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El Camino del Diablo Adventure 2022

Monday Jan 17 – Friday Jan 21

The 4Xploring™ El Camino del Diablo Adventure is a 5 day event, Monday through Friday. We will be meeting in Ajo, AZ to depart at high noon on Monday the 17th.

The El Camino del Diablo (Spanish translation is The Devil’s Highway) has been used for centuries by American Indians, Spanish conquistadores, missionaries, and gold seekers. Carrying out orders from Coronado, Captain Melchior Díaz led a military detachment through the area in 1540. In 1698, Jesuit Padre Eusebio Kino traversed the region, exploring on foot and horseback making maps of his travel, noting major water sources and converting Natives to Catholicism. Other Spanish clergy and military expeditions traversed El Camino to reach California missions. Padre Garcés followed it in 1771, and again during 1779-81. Juan Bautista de Anza used it between 1774 and 1776, as did Pedro Fages in 1781-82. Following a gold discovery in 1849, Sonoran gold seekers from Mexico used the corridor on their way to the California Gold Rush. A few years later, the United States negotiated the Gadsden Purchase with Mexico, and most of El Camino became part of American territory. After the Southern Pacific Railroad reached Yuma in 1877, the route fell into disuse. Today, with proper caution and four-wheel drive vehicles, adventuresome travelers can retrace parts of El Camino del Diablo. “The Devil’s Highway” is a very exciting and historic journey through the Sonoran Desert, the historic route is approximately 130 miles long, running from Ajo to Yuma, along the southern border of the United States. There is no potable water, services or fuel; you will be traveling through remote and arid terrain, the road is extremely rough in places, and should only be driven in high-clearance 4×4 vehicles. The journey takes travelers through a landscape of organ pipe cacti, drifting sand dunes and ancient lava flows.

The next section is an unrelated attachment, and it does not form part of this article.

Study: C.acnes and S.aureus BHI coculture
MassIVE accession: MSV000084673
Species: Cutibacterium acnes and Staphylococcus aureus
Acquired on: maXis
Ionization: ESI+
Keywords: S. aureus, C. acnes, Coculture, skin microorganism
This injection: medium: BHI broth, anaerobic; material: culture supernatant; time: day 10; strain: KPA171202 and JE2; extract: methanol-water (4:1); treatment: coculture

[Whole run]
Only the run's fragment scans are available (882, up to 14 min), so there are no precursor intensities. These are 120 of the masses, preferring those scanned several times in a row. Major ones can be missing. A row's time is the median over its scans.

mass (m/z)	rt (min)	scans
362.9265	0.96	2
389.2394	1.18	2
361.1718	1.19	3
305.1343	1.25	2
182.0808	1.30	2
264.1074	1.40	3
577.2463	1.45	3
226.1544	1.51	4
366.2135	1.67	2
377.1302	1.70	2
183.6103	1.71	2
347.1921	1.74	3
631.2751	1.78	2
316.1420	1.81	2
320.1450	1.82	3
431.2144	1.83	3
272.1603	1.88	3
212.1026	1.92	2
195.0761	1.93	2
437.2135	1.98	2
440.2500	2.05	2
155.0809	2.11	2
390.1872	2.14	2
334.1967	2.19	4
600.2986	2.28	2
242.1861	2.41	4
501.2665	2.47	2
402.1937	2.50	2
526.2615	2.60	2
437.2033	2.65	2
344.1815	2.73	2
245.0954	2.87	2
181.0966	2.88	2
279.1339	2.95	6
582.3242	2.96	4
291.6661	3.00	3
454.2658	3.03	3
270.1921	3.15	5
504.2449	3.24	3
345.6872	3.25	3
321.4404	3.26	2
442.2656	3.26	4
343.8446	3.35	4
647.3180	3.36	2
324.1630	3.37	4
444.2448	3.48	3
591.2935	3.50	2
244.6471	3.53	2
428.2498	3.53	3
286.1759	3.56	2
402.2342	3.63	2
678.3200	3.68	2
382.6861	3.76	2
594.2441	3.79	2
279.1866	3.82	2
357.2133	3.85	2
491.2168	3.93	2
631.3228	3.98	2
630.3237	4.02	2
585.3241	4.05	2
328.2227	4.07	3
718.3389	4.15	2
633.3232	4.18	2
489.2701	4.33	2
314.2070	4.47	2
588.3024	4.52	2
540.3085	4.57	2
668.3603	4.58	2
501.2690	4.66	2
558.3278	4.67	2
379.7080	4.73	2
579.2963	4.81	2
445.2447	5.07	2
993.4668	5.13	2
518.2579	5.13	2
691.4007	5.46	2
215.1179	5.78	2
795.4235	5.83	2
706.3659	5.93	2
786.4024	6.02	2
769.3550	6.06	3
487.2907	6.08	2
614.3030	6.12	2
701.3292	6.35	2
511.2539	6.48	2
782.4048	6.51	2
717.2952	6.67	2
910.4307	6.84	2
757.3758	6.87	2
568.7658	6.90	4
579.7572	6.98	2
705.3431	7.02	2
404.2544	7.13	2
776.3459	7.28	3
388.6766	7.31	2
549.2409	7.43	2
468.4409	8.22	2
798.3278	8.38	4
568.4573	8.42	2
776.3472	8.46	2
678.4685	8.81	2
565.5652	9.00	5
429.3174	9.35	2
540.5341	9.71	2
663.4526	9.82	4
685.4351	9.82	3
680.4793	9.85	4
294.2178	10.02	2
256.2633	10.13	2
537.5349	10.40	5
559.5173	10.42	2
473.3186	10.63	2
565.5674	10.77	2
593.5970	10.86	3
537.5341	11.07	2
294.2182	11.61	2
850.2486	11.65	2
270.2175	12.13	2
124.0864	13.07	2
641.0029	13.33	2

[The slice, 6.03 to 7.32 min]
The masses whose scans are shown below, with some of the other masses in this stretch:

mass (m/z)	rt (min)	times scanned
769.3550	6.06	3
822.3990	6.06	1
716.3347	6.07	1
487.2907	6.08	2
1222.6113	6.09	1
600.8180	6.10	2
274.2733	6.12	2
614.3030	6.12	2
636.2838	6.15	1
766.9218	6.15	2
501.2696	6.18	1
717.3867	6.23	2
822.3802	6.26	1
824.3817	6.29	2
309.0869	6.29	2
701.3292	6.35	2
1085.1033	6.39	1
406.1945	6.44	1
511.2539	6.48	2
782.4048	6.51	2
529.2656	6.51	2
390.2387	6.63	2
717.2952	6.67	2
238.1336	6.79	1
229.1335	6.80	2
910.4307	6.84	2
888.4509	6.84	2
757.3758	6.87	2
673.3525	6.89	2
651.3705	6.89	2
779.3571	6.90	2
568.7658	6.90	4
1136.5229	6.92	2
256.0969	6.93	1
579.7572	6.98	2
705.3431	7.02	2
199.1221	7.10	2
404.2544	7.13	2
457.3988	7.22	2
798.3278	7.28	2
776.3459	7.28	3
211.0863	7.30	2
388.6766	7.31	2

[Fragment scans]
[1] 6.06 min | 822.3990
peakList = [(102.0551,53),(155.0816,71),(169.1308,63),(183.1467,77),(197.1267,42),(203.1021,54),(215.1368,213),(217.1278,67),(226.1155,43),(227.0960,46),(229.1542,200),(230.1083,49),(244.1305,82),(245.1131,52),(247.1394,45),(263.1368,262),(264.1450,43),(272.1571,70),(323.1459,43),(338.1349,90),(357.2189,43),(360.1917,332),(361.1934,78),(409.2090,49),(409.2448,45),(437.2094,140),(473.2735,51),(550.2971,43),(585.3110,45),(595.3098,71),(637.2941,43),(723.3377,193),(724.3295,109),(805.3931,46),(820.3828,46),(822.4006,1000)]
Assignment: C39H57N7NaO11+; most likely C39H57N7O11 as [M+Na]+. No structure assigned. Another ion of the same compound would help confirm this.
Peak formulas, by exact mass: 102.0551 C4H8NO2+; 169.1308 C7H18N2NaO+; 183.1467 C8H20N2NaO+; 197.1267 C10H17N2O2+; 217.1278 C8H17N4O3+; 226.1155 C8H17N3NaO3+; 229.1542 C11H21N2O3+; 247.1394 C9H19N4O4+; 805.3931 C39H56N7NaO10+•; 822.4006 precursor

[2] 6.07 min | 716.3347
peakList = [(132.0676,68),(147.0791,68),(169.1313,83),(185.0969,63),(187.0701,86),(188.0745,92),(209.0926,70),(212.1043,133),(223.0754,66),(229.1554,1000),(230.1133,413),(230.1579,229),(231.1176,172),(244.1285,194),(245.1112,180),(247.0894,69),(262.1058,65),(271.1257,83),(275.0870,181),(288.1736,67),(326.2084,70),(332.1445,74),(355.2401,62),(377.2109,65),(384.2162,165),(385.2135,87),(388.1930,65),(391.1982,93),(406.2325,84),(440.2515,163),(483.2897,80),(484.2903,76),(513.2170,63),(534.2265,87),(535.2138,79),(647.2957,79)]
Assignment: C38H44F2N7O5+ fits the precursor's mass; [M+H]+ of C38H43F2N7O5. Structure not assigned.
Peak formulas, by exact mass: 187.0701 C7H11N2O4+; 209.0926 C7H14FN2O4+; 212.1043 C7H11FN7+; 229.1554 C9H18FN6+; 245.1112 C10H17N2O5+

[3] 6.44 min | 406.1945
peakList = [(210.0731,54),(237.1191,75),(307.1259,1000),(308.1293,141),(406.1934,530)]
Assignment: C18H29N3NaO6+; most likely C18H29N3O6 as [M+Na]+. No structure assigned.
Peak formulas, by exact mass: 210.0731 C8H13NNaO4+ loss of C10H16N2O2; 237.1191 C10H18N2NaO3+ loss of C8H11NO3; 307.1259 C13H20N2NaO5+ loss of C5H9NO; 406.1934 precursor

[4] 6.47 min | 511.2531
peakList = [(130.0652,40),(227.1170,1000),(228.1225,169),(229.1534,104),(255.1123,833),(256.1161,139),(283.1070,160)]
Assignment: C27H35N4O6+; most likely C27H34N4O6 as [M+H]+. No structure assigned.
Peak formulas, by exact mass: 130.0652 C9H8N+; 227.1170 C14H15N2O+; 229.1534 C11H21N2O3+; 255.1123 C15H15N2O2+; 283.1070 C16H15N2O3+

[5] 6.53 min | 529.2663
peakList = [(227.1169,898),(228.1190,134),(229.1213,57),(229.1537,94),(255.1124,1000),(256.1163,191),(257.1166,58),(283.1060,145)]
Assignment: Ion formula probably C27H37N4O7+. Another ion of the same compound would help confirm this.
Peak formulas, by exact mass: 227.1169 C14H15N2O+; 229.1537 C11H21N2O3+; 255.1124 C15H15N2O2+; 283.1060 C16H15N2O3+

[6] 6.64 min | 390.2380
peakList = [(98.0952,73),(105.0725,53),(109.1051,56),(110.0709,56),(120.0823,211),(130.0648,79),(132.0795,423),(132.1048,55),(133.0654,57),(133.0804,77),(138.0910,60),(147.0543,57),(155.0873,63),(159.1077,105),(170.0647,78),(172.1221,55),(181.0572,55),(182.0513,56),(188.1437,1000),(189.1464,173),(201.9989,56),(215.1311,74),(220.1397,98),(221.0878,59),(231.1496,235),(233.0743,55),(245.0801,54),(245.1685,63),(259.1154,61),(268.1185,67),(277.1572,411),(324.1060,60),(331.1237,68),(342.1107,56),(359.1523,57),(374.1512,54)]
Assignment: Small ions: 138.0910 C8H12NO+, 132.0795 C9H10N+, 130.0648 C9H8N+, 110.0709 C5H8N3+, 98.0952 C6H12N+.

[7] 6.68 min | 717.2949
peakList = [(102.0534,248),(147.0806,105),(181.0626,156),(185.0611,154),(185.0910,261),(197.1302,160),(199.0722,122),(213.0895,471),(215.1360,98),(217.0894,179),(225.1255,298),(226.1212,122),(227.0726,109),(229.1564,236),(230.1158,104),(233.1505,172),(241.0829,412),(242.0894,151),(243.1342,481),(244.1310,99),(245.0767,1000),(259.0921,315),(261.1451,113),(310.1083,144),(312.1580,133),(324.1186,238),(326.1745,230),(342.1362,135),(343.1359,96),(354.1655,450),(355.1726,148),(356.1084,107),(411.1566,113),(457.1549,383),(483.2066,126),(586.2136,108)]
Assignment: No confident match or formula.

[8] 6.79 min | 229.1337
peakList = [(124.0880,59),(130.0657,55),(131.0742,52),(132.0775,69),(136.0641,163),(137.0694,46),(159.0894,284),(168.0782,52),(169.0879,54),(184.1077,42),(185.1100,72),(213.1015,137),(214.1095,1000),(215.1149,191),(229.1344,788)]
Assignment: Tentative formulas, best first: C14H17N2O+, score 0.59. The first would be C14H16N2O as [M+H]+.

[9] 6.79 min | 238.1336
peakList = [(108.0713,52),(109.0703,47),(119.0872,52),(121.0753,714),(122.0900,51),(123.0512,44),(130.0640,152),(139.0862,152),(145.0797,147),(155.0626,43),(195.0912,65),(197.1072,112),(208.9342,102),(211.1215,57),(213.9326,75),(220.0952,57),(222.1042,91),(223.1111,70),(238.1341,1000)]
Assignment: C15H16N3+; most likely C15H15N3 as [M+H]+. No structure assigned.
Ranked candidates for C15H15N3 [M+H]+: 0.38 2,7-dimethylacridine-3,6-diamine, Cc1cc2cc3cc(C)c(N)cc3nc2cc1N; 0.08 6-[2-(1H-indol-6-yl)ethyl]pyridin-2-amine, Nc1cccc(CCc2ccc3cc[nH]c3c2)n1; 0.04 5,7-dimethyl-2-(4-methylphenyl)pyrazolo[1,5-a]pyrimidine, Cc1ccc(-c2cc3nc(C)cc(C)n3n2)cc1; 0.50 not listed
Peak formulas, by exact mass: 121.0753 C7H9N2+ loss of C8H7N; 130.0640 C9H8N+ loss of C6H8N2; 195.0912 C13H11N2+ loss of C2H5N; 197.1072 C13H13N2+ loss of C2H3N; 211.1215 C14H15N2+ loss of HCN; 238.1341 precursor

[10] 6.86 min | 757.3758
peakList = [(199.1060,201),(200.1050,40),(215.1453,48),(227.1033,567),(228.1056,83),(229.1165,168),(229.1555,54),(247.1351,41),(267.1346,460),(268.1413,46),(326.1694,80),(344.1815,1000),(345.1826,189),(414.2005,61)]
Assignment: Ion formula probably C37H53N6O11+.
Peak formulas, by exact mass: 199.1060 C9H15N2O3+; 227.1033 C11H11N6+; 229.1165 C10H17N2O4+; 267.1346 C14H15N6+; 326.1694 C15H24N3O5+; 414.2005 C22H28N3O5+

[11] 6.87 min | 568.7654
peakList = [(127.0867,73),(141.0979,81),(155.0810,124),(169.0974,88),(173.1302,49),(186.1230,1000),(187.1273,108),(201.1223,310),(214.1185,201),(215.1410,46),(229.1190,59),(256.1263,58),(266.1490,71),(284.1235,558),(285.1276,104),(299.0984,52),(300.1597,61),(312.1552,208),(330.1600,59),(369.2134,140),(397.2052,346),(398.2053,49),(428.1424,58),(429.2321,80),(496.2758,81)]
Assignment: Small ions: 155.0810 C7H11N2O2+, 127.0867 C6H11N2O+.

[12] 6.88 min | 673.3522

The Kofa Pioneer Trail runs thru the historic Kofa Wildlife Refuge, created in 1939 following a campaign by the Boy Scouts a few years earlier to create a wilderness refuge for desert bighorn sheep. In this part of the Sonoran Desert, the majestic saguaro cactus, which can grow up to 50 feet tall, dominate the land scape. Other species: prickly pear, cholla (teddy bear cacti), barrel, and hedgehog cacti can be found, in addition to California Fan Palms. While the land was set aside for the sake of wildlife, the area actually gets its name from the King of Arizona gold mine, which would stamp its property with “K of A”, later to become synonymous with Kofa. Those seeking the calm and meditative powers of the desert will be rewarded with solitude and the tranquility of a pristine wilderness in this part of the Sonoran Desert. And for those who relish in the pioneer history of the old west, well, there’s no shortage of that either.


NOTE: This trip requires extra fuel capacity on board your vehicle, 10 gallons at the minimum.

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